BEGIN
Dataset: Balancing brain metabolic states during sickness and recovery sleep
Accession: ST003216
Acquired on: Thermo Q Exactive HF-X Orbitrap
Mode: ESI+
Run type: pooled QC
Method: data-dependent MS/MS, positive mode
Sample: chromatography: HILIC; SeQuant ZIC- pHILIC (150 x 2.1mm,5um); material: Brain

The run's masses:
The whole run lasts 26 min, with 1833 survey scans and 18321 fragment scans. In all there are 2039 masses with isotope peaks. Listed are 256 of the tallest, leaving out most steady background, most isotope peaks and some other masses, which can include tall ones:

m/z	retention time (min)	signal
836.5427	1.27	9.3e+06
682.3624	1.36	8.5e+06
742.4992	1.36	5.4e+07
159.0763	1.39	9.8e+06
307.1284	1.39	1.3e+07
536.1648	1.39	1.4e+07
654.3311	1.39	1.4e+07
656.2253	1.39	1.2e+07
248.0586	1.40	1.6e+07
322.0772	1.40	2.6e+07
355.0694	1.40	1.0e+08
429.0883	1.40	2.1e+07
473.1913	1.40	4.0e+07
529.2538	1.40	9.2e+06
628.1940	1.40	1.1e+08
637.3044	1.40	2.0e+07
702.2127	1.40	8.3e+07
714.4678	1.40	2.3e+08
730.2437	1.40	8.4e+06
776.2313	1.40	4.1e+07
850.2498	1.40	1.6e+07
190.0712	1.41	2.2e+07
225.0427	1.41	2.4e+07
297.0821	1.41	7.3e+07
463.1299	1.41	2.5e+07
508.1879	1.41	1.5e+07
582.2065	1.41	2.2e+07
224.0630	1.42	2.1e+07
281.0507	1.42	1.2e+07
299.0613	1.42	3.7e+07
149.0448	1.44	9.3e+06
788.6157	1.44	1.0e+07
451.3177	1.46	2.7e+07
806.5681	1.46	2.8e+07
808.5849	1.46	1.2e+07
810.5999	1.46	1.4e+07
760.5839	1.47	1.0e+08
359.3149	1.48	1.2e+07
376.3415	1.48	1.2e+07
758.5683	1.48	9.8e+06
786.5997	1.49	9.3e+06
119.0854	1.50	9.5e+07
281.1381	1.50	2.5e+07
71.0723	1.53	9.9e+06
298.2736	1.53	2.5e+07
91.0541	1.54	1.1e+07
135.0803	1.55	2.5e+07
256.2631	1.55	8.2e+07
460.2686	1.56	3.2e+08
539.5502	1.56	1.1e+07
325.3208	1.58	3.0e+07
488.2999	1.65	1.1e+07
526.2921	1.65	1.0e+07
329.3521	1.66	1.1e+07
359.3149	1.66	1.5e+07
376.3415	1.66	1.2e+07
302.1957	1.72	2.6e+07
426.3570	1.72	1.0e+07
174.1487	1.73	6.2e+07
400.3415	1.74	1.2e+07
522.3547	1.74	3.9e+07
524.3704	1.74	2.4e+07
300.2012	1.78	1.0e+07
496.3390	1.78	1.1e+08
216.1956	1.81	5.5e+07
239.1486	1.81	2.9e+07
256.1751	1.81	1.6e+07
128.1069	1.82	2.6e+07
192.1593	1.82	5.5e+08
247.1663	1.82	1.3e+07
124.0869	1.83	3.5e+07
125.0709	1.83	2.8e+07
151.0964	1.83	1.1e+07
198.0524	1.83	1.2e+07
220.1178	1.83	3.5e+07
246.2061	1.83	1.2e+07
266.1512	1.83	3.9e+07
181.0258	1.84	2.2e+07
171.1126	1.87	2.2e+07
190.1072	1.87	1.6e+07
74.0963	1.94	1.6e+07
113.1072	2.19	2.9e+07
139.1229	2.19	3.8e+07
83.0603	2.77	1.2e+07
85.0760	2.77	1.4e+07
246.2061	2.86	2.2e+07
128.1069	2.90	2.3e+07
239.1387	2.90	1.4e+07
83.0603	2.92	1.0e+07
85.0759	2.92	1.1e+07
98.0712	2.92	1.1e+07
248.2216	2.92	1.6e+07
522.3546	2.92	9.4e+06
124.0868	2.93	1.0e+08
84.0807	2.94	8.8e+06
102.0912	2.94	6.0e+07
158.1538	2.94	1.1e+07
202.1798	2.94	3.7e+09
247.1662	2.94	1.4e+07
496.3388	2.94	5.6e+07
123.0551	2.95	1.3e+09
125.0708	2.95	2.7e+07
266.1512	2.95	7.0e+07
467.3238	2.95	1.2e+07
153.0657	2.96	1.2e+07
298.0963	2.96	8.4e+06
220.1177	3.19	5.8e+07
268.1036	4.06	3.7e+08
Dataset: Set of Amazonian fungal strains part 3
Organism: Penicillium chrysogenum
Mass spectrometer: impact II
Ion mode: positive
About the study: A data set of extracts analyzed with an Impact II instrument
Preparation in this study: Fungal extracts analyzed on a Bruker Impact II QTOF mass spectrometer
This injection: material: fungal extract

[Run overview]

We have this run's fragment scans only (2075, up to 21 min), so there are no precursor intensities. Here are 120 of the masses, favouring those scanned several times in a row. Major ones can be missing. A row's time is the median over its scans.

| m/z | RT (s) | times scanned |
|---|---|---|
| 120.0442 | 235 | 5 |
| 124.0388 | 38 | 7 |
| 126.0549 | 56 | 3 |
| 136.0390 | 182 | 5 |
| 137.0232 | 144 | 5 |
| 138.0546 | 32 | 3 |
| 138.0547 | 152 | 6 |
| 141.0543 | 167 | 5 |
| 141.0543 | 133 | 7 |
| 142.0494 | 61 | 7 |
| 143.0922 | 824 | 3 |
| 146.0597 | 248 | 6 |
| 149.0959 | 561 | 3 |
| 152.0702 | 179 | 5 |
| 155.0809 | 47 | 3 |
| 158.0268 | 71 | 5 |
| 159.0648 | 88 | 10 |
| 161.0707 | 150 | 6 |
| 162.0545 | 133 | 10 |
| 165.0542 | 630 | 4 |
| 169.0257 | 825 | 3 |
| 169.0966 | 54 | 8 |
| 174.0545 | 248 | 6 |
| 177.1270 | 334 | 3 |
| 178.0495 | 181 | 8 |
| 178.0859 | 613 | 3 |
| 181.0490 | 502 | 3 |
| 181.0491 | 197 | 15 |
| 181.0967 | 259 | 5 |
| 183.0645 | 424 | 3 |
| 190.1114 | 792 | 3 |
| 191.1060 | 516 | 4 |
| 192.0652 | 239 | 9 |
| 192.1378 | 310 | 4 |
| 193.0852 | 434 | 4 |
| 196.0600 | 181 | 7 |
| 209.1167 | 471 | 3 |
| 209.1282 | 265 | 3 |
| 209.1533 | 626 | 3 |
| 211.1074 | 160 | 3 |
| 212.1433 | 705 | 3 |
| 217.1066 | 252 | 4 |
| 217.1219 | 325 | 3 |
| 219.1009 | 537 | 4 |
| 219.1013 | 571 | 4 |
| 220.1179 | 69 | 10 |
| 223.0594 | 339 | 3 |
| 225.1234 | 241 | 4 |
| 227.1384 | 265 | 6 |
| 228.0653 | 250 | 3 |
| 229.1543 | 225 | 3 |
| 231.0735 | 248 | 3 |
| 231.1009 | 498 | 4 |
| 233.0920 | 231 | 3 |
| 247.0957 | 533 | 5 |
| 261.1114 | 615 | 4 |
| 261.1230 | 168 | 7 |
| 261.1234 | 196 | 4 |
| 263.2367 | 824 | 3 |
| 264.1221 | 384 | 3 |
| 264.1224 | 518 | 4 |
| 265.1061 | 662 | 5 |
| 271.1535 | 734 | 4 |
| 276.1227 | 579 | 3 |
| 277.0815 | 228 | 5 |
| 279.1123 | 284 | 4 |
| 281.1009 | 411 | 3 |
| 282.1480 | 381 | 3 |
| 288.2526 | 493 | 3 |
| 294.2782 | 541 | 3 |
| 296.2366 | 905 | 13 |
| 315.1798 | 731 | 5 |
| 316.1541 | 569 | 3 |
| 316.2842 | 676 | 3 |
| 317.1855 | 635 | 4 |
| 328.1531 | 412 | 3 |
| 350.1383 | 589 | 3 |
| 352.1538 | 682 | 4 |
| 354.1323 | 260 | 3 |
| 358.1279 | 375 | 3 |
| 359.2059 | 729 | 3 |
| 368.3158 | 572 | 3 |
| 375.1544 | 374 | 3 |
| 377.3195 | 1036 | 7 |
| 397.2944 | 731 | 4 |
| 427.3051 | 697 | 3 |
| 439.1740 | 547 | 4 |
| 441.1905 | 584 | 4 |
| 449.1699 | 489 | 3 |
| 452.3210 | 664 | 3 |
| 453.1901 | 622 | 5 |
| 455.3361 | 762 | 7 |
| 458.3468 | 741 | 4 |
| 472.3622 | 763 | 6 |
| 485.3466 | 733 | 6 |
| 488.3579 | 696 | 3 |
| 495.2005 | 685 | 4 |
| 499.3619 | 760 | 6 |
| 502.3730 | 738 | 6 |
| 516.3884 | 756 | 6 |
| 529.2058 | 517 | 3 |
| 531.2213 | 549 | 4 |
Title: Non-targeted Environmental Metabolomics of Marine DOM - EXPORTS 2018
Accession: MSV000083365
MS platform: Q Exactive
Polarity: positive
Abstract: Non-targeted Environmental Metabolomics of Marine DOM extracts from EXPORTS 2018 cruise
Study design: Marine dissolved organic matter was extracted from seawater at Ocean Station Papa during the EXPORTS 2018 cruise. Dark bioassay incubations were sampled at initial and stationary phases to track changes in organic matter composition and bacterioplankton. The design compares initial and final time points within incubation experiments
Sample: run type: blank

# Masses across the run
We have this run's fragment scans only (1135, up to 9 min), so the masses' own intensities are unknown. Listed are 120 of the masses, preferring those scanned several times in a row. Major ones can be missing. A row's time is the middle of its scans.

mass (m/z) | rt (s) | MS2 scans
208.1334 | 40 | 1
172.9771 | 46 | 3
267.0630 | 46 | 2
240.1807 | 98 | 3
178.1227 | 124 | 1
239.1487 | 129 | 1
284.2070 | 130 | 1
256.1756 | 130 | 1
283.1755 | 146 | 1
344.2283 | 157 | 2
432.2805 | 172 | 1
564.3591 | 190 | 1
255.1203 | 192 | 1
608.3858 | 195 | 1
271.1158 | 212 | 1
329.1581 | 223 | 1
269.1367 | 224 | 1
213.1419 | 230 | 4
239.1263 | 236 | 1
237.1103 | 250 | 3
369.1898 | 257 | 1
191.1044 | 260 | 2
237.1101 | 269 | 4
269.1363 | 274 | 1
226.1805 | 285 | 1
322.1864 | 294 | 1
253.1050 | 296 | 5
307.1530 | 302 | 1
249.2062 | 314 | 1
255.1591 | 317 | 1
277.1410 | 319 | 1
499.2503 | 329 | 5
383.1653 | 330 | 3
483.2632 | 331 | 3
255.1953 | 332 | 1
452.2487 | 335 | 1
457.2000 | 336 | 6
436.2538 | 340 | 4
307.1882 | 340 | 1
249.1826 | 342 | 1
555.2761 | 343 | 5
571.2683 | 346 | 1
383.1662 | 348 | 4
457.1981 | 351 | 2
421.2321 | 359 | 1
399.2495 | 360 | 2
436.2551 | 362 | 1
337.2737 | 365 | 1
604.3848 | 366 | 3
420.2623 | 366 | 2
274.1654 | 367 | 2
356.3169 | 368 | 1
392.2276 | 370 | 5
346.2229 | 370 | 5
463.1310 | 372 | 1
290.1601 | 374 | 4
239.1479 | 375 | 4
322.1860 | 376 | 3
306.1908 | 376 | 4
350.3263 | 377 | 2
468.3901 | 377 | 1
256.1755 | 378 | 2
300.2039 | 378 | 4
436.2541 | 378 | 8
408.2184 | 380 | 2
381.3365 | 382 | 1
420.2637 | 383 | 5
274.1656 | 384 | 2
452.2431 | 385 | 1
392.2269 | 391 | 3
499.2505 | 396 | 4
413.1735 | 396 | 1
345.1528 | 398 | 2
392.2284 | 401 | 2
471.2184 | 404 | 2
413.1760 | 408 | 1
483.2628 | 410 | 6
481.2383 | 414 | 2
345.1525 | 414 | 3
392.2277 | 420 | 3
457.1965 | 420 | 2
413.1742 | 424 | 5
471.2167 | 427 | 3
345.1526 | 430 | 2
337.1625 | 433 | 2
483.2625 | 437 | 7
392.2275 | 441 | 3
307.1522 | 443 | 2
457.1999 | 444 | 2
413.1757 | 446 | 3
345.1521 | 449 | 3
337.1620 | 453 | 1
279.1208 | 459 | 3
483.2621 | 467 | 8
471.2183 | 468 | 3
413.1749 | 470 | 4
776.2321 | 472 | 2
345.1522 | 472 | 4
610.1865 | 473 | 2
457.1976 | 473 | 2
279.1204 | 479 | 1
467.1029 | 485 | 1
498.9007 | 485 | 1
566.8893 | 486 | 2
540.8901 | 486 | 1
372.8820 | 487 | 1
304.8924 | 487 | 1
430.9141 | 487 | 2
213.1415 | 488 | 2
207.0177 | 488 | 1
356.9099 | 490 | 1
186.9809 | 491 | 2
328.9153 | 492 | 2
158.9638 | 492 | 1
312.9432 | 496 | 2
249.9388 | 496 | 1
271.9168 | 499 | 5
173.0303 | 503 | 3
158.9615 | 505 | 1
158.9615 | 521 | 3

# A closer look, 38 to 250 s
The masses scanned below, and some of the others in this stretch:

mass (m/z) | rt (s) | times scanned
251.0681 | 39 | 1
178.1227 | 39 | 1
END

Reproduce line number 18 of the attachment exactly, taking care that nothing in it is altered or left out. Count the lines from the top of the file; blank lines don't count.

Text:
656.2253	1.39	1.2e+07